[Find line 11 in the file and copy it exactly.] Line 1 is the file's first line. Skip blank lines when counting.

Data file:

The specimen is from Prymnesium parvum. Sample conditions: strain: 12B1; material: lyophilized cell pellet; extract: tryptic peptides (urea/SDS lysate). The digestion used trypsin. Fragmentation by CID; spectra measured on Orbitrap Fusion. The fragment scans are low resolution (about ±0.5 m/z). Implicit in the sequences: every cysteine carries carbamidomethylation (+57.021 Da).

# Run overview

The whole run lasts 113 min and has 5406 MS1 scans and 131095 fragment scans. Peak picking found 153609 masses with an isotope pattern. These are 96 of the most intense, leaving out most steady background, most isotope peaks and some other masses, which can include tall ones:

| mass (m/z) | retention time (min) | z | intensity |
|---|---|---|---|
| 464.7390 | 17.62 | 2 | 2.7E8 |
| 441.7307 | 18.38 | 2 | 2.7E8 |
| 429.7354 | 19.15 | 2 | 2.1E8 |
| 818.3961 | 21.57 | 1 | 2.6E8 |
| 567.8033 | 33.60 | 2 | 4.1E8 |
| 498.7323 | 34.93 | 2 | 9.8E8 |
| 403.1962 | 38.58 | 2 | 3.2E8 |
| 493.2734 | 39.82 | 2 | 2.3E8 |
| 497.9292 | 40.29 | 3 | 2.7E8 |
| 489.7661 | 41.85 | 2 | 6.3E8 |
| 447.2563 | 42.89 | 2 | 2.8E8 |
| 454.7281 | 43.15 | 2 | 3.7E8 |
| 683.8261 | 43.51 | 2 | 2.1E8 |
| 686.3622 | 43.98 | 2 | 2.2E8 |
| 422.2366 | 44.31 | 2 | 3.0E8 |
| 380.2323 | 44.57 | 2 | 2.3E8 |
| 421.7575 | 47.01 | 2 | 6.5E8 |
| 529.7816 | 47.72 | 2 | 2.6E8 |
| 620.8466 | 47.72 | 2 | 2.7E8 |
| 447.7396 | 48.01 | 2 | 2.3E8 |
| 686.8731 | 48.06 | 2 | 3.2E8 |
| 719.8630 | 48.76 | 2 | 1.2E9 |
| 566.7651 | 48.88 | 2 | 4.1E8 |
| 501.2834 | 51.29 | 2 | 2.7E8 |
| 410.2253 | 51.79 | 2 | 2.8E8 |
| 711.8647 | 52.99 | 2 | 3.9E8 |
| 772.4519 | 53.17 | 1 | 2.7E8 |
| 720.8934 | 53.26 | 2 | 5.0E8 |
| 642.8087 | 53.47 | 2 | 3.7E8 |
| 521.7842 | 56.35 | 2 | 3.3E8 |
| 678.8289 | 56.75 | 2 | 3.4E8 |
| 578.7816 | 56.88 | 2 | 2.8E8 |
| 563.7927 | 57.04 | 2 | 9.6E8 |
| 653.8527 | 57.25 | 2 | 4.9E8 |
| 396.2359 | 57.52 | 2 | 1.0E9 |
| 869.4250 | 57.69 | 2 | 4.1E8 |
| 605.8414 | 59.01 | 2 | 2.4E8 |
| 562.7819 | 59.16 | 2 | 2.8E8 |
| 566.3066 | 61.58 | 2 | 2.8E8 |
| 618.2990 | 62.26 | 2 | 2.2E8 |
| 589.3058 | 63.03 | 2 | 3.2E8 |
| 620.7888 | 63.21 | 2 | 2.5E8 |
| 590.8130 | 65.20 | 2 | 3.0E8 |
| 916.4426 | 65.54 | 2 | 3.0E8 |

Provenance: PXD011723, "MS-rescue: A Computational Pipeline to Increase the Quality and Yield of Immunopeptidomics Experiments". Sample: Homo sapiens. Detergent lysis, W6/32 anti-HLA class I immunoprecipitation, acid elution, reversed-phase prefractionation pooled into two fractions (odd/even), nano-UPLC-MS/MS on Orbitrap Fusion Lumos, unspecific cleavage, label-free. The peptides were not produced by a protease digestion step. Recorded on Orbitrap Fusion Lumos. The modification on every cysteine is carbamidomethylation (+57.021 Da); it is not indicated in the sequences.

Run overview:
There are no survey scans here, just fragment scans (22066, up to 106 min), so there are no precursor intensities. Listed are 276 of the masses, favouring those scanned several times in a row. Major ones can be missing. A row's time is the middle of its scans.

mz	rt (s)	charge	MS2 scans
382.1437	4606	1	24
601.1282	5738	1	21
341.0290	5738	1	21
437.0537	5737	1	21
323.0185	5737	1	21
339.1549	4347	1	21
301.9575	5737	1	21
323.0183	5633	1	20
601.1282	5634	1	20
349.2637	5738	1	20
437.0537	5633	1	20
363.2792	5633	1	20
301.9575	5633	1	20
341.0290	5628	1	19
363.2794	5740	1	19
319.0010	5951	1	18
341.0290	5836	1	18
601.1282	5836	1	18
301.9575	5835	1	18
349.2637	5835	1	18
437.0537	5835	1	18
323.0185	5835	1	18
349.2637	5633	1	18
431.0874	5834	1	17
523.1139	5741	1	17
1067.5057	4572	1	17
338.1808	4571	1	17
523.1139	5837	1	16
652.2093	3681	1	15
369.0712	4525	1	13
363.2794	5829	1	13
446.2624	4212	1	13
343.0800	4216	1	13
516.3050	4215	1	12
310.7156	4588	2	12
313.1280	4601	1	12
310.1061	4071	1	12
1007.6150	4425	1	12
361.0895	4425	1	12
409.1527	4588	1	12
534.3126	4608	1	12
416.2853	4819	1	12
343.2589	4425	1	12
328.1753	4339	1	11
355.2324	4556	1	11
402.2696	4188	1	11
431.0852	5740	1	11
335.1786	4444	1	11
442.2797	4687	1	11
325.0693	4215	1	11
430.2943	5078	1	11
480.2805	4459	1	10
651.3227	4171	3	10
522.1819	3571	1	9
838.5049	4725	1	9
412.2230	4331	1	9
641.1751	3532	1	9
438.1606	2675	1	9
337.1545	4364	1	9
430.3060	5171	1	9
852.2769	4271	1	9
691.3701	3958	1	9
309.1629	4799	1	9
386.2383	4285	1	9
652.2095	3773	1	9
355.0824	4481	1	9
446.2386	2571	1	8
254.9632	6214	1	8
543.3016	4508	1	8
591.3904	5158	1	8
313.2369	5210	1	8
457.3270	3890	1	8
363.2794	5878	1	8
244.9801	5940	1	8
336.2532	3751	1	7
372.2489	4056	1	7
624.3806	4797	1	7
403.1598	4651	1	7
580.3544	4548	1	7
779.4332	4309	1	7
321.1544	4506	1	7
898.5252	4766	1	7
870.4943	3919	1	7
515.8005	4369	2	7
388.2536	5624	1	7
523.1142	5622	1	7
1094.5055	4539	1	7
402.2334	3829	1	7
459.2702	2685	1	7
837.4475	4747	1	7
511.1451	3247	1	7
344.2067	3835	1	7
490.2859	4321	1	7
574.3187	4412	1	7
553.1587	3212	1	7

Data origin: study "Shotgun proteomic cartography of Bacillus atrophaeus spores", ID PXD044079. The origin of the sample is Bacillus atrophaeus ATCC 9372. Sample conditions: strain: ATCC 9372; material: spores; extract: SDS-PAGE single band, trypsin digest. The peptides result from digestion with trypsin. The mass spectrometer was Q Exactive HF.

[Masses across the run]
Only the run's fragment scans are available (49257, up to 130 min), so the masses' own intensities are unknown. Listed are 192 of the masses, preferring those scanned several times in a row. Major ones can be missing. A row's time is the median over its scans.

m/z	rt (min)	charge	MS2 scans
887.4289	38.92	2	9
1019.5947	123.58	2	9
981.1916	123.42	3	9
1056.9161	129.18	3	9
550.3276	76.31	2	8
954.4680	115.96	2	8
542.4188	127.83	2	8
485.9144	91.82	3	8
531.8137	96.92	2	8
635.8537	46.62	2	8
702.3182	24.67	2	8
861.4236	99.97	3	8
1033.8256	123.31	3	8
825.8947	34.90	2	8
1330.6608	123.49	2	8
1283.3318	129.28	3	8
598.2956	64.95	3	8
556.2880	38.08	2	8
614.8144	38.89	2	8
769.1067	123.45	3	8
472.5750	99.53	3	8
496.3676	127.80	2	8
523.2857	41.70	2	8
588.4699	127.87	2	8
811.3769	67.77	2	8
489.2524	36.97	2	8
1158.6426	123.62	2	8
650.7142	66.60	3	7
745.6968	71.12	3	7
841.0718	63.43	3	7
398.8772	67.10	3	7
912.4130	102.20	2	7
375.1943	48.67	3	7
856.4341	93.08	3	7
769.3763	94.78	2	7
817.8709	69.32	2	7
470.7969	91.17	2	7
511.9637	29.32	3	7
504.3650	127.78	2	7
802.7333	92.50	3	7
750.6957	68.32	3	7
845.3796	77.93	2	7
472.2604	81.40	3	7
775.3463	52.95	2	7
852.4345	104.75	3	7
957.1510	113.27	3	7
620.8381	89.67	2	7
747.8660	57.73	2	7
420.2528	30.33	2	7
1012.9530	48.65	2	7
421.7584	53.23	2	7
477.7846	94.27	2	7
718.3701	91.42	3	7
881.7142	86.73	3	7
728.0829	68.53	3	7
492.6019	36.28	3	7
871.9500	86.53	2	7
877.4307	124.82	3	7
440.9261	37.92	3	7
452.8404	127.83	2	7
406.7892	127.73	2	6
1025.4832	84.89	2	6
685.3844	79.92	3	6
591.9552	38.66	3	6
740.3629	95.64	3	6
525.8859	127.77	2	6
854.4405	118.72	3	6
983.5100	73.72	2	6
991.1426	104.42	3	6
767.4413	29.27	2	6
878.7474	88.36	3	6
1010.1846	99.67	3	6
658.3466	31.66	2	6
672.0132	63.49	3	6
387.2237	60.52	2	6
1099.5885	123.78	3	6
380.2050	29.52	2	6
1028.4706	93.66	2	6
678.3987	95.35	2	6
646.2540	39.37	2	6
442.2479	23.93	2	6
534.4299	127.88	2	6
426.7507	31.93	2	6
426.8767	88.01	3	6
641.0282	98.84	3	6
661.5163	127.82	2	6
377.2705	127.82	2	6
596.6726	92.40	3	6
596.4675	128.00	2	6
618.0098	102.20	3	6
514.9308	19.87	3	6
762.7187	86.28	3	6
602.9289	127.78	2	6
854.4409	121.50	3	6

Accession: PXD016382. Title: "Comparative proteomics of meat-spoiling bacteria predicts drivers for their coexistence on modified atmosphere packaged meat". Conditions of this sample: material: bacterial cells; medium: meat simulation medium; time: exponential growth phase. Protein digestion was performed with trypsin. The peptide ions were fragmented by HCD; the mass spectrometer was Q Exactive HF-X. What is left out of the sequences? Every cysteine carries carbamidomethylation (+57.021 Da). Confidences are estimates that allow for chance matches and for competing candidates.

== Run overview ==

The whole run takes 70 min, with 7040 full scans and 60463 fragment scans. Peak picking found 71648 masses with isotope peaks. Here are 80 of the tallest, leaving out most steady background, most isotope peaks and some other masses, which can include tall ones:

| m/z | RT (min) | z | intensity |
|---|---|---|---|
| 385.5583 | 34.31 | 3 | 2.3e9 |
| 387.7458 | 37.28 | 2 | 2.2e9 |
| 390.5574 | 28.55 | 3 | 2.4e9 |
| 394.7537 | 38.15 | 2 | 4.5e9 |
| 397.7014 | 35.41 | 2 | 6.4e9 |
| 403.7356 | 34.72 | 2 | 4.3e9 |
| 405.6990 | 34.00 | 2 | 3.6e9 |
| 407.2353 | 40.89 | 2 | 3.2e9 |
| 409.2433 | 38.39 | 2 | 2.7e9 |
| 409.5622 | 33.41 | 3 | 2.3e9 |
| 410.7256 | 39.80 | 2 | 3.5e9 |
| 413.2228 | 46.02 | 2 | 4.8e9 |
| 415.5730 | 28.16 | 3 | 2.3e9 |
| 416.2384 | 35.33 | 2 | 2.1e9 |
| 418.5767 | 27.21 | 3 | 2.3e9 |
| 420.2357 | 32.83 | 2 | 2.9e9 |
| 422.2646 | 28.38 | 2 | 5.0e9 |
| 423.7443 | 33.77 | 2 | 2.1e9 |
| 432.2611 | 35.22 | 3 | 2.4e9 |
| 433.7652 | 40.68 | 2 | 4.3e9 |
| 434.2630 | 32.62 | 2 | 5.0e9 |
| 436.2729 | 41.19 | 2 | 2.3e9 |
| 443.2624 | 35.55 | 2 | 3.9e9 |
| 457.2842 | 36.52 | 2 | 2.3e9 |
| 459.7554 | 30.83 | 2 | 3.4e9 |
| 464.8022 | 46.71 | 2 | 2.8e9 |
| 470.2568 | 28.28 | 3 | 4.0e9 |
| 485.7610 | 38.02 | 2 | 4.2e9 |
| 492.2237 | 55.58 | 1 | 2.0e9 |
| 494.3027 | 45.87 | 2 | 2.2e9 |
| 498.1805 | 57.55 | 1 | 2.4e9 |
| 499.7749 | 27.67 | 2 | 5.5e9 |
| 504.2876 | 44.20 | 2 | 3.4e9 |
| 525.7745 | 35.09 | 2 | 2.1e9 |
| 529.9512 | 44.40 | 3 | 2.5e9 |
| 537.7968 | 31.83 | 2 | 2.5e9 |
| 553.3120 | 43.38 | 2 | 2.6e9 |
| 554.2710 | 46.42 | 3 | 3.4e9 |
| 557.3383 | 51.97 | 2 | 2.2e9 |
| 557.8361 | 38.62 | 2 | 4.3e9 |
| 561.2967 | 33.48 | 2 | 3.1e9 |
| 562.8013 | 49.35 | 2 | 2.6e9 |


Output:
| 498.7323 | 34.93 | 2 | 9.8E8 |